Imagine a mode of ownership based on distributional generosity. If it works in the Kalahari desert, who are we to say it couldn’t work in more resource-rich environments?
According to anthropologist Richard B. Lee in The Dobe !Kung (1984, sic), the San people (a group of bushmen hunter and gatherers) of the Kalahari desert in Botswana heed the following rule in distributing meat slain in hunting:
“The owner of the arrow is the owner of the meat.”
If your arrow slays the animal, you own the meat. The key to this amazingly simple rule is that for the San people, “ownership” means the right to distribute the meat to the village and beyond–not to do whatever one pleases with it.
But before considering the merits of ownership as the right (and responsibility) to give, first imagine what would happen if this wonderfully simple ownership rule were enacted possessively, in a winner-take-all scenario. Disaster could follow: angry and hungry men carrying loaded weapons would start fighting over whose arrow went in first. Fresh arrows would follow. Clashes over meat ownership could arise: whether it was the first arrow to strike or the deathblow to an animal, and how to assess either. Disputes could be settled rationally but, as reason tends to do, it could become complicated very quickly. In a few generations, the San people may be saddled with some body of property law adolescent to modern-day mass of property law. By the way, according to page 727 of the 2006 Intellectual Property Primary Law Sourcebook, the Director (presumably of a Patent Office: I don’t care enough to find out) is bound by law, when not specified otherwise, to charge $ .25 per page photocopied in preparing patents. Our law can be obese in reasonable detail, a testament to the opulence of our society: we graze some of our best analytic minds on fields of minutia.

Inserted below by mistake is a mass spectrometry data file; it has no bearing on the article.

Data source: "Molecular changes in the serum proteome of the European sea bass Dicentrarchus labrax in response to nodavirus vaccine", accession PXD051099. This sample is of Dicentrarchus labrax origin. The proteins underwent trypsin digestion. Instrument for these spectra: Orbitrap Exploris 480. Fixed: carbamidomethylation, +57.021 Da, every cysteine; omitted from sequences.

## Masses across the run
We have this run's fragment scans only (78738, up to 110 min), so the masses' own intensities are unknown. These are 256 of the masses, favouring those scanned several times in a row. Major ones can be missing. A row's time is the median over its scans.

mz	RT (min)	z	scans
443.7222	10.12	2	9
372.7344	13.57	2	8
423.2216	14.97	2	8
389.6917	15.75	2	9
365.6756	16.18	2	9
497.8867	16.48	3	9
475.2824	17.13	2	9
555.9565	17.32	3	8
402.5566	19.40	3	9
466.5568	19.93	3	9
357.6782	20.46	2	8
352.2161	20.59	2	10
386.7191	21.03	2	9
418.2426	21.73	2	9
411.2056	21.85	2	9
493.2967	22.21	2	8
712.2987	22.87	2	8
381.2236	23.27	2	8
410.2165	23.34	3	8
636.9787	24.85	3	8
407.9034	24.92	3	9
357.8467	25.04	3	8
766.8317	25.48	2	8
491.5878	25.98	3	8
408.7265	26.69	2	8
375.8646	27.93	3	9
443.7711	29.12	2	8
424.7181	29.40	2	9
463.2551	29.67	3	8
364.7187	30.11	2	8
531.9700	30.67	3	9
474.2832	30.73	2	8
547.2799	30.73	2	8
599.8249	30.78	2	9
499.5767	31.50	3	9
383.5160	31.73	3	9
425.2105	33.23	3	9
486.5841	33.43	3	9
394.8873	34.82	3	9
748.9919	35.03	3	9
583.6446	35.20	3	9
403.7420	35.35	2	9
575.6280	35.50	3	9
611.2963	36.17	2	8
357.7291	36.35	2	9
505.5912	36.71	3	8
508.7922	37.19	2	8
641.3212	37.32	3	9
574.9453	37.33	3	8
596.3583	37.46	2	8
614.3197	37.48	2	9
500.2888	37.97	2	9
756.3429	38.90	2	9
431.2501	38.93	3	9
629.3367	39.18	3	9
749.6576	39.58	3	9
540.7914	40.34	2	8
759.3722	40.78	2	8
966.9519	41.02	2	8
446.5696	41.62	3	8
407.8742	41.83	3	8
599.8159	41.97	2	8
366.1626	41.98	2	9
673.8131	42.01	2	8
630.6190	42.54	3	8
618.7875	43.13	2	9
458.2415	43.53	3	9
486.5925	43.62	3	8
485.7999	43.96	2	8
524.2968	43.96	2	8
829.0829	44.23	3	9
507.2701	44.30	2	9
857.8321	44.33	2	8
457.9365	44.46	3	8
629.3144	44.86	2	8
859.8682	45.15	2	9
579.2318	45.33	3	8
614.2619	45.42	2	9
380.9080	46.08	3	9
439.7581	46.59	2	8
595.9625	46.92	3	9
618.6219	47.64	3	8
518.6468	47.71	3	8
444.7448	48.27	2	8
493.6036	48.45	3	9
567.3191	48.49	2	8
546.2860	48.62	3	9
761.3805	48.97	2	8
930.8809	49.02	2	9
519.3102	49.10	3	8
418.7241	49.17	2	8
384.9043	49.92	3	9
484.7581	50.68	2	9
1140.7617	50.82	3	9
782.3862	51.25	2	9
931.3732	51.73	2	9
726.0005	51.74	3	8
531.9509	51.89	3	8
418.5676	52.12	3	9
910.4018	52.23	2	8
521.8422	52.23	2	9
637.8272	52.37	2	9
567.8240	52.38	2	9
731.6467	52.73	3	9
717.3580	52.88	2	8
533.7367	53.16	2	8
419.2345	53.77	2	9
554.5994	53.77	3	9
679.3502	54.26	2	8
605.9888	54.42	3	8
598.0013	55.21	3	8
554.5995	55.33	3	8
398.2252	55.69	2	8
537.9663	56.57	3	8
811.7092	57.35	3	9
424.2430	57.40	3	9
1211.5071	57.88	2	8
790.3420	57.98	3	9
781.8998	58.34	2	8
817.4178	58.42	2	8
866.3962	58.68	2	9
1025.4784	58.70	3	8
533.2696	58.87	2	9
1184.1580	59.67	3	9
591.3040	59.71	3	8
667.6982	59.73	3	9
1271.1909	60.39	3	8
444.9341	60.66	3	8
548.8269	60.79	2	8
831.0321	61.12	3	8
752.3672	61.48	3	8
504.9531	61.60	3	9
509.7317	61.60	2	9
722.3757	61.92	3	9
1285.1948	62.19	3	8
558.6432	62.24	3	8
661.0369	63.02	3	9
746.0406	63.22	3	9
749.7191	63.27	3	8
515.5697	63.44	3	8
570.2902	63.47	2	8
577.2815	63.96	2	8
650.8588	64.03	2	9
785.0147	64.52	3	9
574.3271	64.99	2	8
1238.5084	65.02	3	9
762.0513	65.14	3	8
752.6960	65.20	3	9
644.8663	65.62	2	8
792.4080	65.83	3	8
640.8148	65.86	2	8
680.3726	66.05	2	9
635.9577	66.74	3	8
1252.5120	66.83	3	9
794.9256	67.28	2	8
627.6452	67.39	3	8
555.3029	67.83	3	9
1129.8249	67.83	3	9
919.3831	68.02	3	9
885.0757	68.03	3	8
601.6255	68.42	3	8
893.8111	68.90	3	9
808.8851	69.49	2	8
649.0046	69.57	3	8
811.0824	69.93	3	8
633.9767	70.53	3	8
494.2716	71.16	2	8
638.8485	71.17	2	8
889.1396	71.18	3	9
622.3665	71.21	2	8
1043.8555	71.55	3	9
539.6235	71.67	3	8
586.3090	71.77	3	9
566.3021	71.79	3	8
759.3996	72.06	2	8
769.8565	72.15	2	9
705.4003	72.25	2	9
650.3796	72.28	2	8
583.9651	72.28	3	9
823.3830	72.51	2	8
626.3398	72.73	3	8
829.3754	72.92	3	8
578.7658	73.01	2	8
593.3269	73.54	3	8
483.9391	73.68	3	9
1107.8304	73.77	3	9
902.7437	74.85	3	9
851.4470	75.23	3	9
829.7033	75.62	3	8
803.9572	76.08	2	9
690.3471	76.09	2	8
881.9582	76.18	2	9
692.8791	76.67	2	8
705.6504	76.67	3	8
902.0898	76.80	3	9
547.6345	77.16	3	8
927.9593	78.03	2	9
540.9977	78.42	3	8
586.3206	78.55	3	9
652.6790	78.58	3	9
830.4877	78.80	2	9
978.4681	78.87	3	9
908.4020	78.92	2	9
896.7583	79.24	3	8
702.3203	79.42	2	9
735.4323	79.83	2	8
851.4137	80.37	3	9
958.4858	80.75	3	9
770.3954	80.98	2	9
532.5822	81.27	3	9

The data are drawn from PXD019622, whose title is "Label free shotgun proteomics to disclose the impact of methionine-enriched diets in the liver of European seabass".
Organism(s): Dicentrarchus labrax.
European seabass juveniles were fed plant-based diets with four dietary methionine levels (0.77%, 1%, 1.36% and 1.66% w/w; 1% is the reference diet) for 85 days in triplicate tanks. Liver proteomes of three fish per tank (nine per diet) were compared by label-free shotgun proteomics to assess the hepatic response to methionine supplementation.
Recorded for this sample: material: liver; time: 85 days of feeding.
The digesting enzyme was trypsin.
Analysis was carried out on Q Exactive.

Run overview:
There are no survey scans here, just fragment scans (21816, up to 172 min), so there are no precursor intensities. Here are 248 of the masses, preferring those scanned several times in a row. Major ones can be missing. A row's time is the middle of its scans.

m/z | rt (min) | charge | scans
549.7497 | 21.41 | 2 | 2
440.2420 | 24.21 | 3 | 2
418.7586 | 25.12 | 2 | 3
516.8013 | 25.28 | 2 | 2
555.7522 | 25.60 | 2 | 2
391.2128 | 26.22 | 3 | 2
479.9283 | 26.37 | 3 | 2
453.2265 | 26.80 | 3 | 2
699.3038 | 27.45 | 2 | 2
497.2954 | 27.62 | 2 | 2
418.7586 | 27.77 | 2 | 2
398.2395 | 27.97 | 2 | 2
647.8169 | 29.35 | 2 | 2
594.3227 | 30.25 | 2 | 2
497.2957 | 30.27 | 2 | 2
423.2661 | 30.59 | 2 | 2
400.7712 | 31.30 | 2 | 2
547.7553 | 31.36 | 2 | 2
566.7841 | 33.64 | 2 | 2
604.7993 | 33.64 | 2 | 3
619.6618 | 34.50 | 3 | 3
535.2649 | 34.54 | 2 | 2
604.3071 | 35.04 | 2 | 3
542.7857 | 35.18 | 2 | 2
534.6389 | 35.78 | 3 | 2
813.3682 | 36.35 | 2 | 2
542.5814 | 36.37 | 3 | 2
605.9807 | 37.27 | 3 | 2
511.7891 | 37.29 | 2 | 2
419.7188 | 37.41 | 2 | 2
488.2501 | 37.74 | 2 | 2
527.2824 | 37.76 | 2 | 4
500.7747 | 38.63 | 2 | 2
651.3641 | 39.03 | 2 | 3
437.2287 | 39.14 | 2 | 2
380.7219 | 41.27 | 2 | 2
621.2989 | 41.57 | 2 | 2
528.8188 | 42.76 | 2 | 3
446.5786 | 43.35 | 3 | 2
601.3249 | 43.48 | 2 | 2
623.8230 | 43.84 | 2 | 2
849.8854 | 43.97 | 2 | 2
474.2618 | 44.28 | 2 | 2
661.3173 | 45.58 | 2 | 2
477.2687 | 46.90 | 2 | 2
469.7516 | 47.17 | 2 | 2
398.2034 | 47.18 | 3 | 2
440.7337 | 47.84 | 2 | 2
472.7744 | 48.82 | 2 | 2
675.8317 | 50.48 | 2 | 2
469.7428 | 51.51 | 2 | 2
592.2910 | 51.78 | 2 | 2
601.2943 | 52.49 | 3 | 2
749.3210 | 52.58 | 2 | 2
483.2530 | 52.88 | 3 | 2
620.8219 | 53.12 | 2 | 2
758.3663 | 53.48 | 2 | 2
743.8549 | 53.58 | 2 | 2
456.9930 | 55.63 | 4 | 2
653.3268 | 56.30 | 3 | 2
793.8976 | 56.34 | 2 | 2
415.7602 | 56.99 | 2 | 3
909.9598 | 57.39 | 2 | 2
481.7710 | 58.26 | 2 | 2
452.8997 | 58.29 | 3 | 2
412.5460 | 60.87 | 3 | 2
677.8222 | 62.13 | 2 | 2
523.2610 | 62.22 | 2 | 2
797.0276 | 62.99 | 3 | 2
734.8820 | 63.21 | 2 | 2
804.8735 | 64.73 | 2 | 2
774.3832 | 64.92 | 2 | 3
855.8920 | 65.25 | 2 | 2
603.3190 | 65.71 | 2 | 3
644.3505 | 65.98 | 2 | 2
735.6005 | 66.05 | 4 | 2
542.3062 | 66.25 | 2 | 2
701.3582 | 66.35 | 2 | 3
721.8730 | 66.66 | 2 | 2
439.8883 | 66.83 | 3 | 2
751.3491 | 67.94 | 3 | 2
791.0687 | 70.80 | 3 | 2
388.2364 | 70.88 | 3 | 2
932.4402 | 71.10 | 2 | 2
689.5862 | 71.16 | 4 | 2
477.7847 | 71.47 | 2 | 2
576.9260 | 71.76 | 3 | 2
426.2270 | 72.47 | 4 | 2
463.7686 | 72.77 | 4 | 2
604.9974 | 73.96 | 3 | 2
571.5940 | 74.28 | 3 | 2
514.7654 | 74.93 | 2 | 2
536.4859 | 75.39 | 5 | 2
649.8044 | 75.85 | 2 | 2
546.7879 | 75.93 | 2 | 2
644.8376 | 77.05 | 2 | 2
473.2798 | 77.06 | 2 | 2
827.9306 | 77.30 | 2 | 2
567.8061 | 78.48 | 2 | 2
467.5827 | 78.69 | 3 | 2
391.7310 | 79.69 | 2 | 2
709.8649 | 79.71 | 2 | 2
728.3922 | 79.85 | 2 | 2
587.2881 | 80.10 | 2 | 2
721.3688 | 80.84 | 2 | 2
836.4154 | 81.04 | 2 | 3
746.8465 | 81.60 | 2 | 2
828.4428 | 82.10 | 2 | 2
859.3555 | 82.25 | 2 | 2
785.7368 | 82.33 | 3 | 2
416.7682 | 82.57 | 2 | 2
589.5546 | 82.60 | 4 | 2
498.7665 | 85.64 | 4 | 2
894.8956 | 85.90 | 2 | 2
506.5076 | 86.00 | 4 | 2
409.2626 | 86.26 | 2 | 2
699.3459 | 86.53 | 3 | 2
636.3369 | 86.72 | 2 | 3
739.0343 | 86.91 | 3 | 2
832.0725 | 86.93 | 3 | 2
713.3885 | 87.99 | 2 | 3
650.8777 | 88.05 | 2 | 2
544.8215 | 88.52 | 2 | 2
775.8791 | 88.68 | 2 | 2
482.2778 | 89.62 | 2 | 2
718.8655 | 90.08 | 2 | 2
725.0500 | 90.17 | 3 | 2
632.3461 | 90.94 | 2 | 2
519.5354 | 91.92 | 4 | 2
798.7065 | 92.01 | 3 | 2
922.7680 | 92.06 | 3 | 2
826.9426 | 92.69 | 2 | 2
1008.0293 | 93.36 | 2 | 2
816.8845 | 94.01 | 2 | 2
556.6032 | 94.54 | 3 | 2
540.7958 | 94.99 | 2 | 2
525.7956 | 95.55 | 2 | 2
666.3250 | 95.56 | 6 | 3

But things don’t get bad in the Kalahari. Instead, the hunters exchange arrows for portions of carcasses slain through trade networks between and within villages. “Give me an arrow,” hunters say to one another, “and if I kill something with it, I will give some meat to you.” And then–the best part–they do it and they expect one another to follow in kind, despite the many grumbles. They share even when it hurts–giving fresh meat immediately or dried meat months later, as hunting and trade conditions allow–not because of some exotic configuration of soul but because surviving in their subsistence societies demands it of them.
Not only do hunters share meat with other arrow owning hunters, they share all the meat with their families, their villages, and other groups over which they have responsibility. The full balance of the hunt is for sharing. The widespread distribution of arrow sharing also helps level out significant differences in hunter abilities, and here some of my questions about how the San people balance incentives to hunt and to free ride on the efforts of others will have to wait. Oh, on a related point, Lee (p. 48-50) also develops in more detail how the villagers take considerable effort to put down and minimize the success of hunters. “Oh, you made us come all the way out here for that pile of skin and bones,” helpers say to a hunter who landed an animal too large to carry home, and without sarcasm. The point: possessive ownership rewards possessive egos; distributional ownership rewards distributional egos, or egos spread flat by their neighbors. Arrogance may be one of our more unfortunate and less considered economic ways of life.
Imagine, for a moment, that the ownership rule for the jungle lush in non-scarce wildlife we call online commerce were “the owner of the source is the owner of the meat.” This raises plenty of concerns to think through another night. (Consider distributional royalties across multiple-authors and multiple sources, or the many ways that creative work online isn’t like hunting in the Kalahari, despite the trade network similarities.) But until then, at least the law books would be simpler.